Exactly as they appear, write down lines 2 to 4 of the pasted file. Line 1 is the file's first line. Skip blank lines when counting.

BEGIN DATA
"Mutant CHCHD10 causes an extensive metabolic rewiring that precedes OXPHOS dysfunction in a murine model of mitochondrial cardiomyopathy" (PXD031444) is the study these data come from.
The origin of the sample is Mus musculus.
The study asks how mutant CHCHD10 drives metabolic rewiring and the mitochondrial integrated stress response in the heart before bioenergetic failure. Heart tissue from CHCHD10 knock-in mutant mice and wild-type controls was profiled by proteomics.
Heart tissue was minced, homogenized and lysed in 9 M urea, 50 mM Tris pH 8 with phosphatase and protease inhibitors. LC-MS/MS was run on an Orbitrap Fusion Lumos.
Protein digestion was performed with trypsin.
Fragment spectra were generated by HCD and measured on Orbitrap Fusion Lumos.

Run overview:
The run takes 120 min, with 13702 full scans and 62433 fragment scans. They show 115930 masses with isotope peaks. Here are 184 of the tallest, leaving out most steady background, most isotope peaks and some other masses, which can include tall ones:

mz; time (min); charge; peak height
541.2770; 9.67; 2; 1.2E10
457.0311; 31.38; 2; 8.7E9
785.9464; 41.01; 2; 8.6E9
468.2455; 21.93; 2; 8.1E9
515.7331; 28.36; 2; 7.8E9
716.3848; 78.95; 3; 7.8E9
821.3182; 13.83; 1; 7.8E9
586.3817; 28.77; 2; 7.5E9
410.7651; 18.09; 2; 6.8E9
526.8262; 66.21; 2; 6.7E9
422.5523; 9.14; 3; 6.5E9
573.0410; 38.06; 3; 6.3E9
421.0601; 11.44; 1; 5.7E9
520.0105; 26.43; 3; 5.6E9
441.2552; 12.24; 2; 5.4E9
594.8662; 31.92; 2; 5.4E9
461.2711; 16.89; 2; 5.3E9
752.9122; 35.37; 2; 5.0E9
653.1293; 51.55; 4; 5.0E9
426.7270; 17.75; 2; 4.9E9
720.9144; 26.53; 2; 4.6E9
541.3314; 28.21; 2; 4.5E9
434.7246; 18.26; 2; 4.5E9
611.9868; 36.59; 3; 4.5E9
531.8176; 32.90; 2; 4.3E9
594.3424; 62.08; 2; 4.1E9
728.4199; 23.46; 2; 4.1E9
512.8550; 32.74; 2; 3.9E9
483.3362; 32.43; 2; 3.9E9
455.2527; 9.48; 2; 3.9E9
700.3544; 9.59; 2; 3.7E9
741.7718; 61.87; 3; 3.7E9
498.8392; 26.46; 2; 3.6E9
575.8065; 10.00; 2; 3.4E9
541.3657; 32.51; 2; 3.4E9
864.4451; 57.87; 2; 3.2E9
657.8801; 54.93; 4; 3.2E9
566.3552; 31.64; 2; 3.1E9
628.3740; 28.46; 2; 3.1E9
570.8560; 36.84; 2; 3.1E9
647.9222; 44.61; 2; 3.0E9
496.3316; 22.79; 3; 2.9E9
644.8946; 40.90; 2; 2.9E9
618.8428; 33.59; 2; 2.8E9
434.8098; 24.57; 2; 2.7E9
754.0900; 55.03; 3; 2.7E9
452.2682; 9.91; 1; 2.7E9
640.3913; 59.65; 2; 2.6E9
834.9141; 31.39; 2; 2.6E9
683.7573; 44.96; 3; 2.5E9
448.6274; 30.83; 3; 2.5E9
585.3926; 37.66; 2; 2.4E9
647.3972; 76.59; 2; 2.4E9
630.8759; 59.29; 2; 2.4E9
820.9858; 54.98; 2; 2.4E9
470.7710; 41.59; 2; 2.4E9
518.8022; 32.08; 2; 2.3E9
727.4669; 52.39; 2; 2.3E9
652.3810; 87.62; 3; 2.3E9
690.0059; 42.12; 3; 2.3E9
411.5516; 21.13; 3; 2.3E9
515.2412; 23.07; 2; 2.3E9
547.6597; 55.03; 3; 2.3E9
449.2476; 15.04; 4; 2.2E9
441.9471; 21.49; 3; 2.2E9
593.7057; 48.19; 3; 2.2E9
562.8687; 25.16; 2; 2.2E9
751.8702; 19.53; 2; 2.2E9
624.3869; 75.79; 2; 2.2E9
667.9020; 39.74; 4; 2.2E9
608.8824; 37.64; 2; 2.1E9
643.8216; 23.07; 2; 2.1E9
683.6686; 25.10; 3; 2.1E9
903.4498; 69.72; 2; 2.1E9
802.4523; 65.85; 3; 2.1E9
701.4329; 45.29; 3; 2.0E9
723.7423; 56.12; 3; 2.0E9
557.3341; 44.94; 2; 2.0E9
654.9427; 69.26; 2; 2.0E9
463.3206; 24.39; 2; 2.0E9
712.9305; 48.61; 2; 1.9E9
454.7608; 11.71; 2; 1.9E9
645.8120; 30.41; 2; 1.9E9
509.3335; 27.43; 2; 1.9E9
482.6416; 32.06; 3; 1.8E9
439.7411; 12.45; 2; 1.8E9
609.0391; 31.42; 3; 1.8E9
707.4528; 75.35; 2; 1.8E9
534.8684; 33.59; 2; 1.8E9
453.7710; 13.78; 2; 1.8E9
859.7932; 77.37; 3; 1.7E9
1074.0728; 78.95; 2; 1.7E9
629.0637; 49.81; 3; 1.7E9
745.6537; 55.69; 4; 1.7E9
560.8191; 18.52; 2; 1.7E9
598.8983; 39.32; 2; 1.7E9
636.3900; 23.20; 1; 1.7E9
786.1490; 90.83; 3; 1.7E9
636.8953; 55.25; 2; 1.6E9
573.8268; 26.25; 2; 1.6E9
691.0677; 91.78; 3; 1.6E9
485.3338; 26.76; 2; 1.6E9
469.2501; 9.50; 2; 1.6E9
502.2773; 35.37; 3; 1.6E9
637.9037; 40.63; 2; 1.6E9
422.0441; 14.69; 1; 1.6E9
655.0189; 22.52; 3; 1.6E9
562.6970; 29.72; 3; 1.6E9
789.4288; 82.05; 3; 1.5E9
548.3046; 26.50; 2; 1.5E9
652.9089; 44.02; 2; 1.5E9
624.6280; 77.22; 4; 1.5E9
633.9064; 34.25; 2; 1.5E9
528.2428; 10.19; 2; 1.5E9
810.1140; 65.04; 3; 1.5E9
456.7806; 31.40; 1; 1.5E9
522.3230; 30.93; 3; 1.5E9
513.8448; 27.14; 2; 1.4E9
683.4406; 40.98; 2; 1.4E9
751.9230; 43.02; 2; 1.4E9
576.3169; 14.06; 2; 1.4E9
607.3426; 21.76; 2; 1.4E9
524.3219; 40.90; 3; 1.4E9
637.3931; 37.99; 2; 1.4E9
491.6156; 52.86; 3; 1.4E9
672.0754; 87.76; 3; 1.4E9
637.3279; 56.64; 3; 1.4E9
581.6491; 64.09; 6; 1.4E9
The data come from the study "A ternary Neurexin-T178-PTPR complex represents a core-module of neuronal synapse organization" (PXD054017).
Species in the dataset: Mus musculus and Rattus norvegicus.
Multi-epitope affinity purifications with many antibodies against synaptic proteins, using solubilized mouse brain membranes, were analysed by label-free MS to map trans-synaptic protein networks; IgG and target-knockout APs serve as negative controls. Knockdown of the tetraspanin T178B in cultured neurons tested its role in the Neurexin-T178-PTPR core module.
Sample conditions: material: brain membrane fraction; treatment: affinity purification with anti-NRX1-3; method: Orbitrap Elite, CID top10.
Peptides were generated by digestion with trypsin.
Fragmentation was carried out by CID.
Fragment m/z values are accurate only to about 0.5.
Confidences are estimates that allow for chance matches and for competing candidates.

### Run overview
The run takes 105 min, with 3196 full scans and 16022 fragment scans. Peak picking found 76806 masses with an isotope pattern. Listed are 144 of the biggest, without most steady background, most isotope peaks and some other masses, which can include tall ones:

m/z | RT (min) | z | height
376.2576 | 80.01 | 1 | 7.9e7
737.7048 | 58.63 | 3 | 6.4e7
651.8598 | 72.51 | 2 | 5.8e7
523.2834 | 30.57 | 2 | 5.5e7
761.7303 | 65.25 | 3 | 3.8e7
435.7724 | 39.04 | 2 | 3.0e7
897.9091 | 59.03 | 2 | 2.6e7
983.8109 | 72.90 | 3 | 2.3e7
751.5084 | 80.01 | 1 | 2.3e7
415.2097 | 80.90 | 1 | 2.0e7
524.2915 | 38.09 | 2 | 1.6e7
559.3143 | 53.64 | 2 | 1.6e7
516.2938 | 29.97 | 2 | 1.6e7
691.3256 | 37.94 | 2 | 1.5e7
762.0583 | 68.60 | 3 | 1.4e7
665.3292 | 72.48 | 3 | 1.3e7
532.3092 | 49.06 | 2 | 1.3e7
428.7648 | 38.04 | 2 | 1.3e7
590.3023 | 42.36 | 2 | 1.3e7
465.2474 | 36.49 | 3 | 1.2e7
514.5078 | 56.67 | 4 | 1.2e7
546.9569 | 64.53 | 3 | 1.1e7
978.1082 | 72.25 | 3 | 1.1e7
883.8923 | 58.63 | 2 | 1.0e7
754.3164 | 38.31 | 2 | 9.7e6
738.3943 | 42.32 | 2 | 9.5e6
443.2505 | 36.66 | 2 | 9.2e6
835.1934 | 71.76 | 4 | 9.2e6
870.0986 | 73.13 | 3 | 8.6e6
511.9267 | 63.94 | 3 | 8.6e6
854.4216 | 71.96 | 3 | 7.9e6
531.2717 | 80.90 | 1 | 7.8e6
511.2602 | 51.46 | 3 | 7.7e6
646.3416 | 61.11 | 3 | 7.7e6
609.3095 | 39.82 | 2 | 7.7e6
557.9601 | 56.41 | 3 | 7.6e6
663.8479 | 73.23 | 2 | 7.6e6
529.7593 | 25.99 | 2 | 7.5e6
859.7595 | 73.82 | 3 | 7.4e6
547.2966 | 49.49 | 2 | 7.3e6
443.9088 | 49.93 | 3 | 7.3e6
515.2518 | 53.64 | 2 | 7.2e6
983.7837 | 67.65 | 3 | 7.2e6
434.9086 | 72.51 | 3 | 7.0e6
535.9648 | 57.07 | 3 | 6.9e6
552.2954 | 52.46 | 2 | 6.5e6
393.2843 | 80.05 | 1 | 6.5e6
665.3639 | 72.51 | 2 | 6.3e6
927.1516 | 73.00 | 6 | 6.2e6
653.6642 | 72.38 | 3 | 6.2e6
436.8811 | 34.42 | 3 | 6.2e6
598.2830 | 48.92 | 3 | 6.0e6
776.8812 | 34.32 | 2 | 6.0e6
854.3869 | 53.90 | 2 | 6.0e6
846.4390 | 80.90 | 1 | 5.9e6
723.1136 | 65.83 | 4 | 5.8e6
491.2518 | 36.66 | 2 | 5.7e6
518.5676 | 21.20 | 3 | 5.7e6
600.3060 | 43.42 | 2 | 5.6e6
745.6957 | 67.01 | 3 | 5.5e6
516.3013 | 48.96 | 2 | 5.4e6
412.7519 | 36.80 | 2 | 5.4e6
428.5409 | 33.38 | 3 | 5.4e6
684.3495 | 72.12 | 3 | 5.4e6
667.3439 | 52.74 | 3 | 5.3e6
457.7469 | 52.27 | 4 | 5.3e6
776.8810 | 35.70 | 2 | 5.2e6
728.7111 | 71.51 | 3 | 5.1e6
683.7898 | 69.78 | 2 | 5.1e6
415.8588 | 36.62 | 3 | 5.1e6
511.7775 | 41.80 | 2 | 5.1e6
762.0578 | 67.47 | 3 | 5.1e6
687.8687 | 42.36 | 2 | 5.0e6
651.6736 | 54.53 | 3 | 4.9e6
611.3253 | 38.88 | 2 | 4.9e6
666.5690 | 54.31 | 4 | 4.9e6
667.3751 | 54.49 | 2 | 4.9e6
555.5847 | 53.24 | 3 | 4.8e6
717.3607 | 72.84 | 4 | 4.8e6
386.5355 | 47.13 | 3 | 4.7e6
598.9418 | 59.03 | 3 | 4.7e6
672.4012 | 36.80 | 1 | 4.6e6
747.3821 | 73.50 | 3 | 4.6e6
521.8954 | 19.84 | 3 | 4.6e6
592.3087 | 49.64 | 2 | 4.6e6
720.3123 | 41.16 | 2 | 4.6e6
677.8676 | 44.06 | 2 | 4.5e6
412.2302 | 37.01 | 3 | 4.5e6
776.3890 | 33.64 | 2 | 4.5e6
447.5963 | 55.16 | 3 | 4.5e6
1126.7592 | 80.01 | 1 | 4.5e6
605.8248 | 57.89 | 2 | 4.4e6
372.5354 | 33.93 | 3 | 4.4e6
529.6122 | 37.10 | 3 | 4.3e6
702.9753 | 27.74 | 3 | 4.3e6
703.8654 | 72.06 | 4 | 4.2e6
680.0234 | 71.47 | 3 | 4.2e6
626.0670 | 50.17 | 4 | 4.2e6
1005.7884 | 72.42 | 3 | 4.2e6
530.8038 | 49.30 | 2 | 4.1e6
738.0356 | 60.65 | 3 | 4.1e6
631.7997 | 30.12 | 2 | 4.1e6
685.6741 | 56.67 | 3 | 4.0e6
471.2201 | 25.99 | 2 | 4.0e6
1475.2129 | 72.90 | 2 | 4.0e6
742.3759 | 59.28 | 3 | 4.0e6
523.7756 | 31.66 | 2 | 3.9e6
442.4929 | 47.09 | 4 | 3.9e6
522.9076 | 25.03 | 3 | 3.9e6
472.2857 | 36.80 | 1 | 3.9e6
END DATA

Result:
The origin of the sample is Mus musculus.
The study asks how mutant CHCHD10 drives metabolic rewiring and the mitochondrial integrated stress response in the heart before bioenergetic failure. Heart tissue from CHCHD10 knock-in mutant mice and wild-type controls was profiled by proteomics.
Heart tissue was minced, homogenized and lysed in 9 M urea, 50 mM Tris pH 8 with phosphatase and protease inhibitors. LC-MS/MS was run on an Orbitrap Fusion Lumos.